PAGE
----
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WASHINGTON (ChurchMilitant.com) - American students are jumping ship from woke colleges and seeking more traditional education.
The United States experienced a 1.1% drop in undergraduate enrollment in 2022, according to the National Student Clearinghouse Research Center. Since 2020, enrollment has dropped nearly 5%. This, while enrollment has increased for Christian colleges in the last three years.
The majority of available research points to the pandemic as the reason for the drop in enrollment. The editor in chief for the Standing for Freedom Center at Liberty University, John Wesley Reid, agreed but highlighted the unearthing of woke ideologies during widespread remote learning:
2020, the pandemic forced parents to be involved with their kids' education again. Everybody was at home. Everybody saw the screens, and the parents were like, "Now, wait a minute. This is not right." ... The great awakening that happened in the public high schools is manifesting in enrollment in Christian schools. ... They woke up, parents and students too ... during the 2021–22 school years and said, "We're not going to do this anymore." So that mentality followed them into their college choice.
Last year, The University of Dallas, a Catholic college, saw the second largest incoming class in it's history — welcoming nearly 500 new students. The university's president, Jonathan Sanford, credited the school's commitment to their foundation as a "Catholic, liberal arts university known for intellectual rigor and deep commitment to the Catholic faith and a robust, Western-based classical education."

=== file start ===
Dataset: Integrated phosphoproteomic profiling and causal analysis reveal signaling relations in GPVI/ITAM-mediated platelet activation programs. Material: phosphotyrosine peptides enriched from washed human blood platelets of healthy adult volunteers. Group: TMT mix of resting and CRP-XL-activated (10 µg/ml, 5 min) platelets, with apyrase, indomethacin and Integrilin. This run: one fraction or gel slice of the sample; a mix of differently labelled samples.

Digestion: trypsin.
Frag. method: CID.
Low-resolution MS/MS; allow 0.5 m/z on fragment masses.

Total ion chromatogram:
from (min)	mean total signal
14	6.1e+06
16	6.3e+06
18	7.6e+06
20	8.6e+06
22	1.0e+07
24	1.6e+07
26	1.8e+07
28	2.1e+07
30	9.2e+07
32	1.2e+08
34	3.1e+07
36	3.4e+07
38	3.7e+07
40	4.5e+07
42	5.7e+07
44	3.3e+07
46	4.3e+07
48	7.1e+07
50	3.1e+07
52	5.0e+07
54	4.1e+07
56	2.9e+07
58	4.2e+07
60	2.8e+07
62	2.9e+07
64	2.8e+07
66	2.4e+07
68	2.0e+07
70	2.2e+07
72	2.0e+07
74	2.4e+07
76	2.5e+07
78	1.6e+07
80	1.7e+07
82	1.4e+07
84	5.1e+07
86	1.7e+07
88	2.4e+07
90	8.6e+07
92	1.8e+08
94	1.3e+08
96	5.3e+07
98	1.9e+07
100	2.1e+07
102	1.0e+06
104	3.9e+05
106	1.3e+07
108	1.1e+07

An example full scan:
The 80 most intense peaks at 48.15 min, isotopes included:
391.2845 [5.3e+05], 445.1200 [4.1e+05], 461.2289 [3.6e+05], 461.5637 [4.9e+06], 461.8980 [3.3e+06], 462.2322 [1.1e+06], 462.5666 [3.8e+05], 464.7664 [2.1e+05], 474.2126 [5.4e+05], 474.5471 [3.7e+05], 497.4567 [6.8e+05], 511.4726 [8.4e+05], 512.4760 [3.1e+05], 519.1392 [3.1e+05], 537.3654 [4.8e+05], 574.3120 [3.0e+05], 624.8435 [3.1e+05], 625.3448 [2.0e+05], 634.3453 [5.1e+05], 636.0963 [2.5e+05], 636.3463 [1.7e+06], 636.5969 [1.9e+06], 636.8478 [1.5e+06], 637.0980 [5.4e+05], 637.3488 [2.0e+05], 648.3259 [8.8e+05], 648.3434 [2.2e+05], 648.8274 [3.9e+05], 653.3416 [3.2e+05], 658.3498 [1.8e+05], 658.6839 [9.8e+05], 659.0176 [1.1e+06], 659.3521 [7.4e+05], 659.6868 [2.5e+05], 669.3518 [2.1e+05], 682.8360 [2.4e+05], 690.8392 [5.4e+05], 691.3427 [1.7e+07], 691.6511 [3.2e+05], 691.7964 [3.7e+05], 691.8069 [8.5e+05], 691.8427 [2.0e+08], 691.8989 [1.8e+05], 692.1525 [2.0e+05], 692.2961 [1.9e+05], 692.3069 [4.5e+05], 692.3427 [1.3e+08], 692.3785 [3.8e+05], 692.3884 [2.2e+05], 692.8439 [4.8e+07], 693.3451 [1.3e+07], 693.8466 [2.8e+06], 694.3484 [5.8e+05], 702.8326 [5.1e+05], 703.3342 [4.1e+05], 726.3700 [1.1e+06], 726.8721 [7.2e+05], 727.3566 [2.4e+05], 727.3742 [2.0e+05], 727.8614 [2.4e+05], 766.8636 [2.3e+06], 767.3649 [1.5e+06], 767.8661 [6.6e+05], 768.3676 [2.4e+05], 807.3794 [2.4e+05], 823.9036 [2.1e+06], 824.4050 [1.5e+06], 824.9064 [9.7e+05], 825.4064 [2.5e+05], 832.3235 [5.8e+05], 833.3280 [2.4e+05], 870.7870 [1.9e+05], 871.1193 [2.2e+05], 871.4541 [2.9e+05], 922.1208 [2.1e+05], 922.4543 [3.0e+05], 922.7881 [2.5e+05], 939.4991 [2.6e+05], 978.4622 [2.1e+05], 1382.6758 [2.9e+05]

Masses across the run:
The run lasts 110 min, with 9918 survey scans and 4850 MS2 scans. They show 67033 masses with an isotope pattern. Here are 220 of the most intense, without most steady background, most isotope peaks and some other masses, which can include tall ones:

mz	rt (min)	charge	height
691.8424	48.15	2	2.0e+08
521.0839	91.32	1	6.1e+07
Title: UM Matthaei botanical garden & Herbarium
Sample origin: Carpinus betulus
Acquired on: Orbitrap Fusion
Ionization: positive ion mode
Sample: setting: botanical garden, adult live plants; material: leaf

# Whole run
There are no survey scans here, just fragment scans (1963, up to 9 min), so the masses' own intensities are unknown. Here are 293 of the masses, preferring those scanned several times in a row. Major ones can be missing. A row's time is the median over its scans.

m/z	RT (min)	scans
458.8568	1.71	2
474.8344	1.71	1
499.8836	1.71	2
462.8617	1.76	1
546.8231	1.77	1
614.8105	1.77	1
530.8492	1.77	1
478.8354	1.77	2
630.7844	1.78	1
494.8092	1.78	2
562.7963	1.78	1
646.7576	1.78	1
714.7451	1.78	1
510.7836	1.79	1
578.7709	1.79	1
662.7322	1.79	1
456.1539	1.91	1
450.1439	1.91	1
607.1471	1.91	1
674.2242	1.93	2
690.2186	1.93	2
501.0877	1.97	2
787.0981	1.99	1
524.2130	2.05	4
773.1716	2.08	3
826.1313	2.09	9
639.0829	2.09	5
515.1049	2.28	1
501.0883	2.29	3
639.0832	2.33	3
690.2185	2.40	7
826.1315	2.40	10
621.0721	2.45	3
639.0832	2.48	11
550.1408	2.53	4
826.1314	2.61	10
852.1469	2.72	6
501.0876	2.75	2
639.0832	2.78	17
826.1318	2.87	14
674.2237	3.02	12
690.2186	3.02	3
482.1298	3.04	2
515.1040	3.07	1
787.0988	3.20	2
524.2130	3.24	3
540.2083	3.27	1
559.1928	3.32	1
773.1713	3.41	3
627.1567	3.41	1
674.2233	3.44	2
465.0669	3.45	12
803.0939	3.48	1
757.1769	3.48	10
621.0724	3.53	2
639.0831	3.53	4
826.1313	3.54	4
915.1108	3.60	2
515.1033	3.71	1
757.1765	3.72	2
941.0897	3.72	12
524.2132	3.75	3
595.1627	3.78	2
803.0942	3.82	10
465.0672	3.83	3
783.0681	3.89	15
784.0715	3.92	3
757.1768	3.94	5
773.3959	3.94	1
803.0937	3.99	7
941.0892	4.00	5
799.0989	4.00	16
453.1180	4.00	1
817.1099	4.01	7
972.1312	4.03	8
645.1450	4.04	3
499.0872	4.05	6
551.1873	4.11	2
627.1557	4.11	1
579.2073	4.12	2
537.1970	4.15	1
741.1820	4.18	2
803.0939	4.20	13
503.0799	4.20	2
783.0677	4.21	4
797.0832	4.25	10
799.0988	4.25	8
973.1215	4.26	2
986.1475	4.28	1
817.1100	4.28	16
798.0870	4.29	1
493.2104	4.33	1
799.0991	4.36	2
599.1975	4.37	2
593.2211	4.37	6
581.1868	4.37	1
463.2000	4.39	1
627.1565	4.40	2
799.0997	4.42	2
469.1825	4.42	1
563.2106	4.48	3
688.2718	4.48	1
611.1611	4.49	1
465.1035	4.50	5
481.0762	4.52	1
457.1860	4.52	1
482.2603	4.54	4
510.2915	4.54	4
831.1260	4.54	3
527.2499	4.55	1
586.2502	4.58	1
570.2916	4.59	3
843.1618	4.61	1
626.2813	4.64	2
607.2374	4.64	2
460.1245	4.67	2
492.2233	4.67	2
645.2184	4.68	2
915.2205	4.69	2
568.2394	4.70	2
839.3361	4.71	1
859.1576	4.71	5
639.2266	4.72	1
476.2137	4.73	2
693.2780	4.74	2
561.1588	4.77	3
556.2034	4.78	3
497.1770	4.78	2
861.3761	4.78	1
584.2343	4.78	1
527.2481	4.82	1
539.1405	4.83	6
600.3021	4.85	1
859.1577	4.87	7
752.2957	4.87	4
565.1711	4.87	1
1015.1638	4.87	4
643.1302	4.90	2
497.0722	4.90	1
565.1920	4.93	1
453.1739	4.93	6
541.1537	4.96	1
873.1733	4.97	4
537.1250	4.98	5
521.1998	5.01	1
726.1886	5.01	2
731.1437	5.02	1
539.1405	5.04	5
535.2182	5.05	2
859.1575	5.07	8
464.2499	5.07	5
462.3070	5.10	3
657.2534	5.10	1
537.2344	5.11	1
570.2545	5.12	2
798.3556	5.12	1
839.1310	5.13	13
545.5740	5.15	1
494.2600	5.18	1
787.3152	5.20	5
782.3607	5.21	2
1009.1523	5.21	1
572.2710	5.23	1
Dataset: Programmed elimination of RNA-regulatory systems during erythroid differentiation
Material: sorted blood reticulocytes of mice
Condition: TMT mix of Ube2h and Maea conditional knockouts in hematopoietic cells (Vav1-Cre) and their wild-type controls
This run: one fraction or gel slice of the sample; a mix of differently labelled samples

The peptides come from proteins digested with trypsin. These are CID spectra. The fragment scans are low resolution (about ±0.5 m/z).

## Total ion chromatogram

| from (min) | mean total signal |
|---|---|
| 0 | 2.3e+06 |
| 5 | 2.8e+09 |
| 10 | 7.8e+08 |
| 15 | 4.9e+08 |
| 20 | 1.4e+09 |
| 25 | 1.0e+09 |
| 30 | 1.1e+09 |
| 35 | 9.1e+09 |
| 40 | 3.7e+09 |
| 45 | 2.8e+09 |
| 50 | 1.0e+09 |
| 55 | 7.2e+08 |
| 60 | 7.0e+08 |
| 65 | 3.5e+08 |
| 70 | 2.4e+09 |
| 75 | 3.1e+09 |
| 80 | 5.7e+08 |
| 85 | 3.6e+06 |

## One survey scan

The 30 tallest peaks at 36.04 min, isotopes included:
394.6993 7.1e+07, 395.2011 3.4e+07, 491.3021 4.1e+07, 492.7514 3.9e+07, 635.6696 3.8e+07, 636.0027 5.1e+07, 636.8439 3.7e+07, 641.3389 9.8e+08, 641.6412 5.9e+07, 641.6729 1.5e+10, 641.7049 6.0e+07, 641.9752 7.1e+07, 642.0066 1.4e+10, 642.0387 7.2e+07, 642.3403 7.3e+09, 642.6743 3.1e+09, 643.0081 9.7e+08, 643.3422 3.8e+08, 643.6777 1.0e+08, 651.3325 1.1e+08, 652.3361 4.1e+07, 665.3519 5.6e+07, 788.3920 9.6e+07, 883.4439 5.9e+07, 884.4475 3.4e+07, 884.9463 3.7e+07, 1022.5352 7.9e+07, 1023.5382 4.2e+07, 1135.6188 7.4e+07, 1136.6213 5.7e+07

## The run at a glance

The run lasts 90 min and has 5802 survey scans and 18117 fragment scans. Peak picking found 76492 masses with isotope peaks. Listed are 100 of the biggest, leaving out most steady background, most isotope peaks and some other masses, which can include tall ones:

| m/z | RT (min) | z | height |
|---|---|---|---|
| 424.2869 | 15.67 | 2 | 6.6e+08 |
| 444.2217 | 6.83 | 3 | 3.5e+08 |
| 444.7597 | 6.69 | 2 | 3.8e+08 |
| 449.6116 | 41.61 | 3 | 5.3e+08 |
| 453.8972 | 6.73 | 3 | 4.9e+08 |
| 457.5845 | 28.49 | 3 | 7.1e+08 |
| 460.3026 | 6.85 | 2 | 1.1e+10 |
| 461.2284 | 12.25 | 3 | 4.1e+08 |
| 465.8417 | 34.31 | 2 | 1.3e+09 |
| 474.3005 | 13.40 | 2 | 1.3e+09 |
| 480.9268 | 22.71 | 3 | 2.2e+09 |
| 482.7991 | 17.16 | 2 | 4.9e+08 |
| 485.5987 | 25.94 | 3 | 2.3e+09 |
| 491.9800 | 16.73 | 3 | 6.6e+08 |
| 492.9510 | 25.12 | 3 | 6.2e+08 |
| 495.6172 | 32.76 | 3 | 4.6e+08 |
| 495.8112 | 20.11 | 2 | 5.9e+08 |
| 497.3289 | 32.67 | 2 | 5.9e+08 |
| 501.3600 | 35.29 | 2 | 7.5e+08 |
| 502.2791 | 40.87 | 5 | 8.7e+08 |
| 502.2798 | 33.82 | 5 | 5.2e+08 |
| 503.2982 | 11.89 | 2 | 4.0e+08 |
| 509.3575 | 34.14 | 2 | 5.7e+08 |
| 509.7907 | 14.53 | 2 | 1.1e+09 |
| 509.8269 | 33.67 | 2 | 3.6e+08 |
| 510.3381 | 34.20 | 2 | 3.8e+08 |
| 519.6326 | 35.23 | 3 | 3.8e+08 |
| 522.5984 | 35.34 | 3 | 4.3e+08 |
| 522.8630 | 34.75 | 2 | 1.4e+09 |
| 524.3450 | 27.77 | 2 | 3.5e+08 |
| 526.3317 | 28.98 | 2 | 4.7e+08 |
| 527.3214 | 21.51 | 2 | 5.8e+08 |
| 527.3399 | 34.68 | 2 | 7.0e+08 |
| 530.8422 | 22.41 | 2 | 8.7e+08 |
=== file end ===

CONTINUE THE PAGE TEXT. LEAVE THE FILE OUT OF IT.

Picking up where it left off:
Sanford also highlighted a need in today's culture:
I think there's a deep hunger in the souls of all individuals, but particularly in this generation, for a real education and real exposure to the timeless ideas and classical texts as well as real exposure to how to build upon those timeless truths and classical texts in order to be innovative contributors to the renewal of culture.
The University of Dallas is one of the 22 colleges recognized by the Cardinal Newman Society for its strong Catholic identity. Also among the featured colleges in the Newman Guide are Christendom College in Virginia, Thomas More College of Liberal Arts in New Hampshire, Wyoming Catholic College and Thomas Aquinas College in California.
In order to accommodate a steady increase in applications, Thomas Aquinas College opened a second campus on the East Coast in recent years. Michigan's Hillsdale College has also seen a large increase in applications and enrollment. Hillsdale's executive director of media relations and communications, Emily Stack Davis, shared the institution's approach: "At Hillsdale, we recognize that education should point to the permanent things — an understanding of what it means to be human, how to live a good life, and what leads to happiness."
Many conservative Americans are realizing the value of a classical approach to the liberal arts. In Florida, Catholic Gov. Ron DeSantis promised to reform the woke academic system at New College of Florida. DeSantis took the first step by appointing new members to the college's board of trustees. One of DeSantis' appointees is Christopher Rufo, a senior fellow at the conservative think tank Manhattan Institute.
Rufo tweeted last week, "My ambition is to help the new board majority transform New College into a classical liberal arts institution. We are recapturing higher education."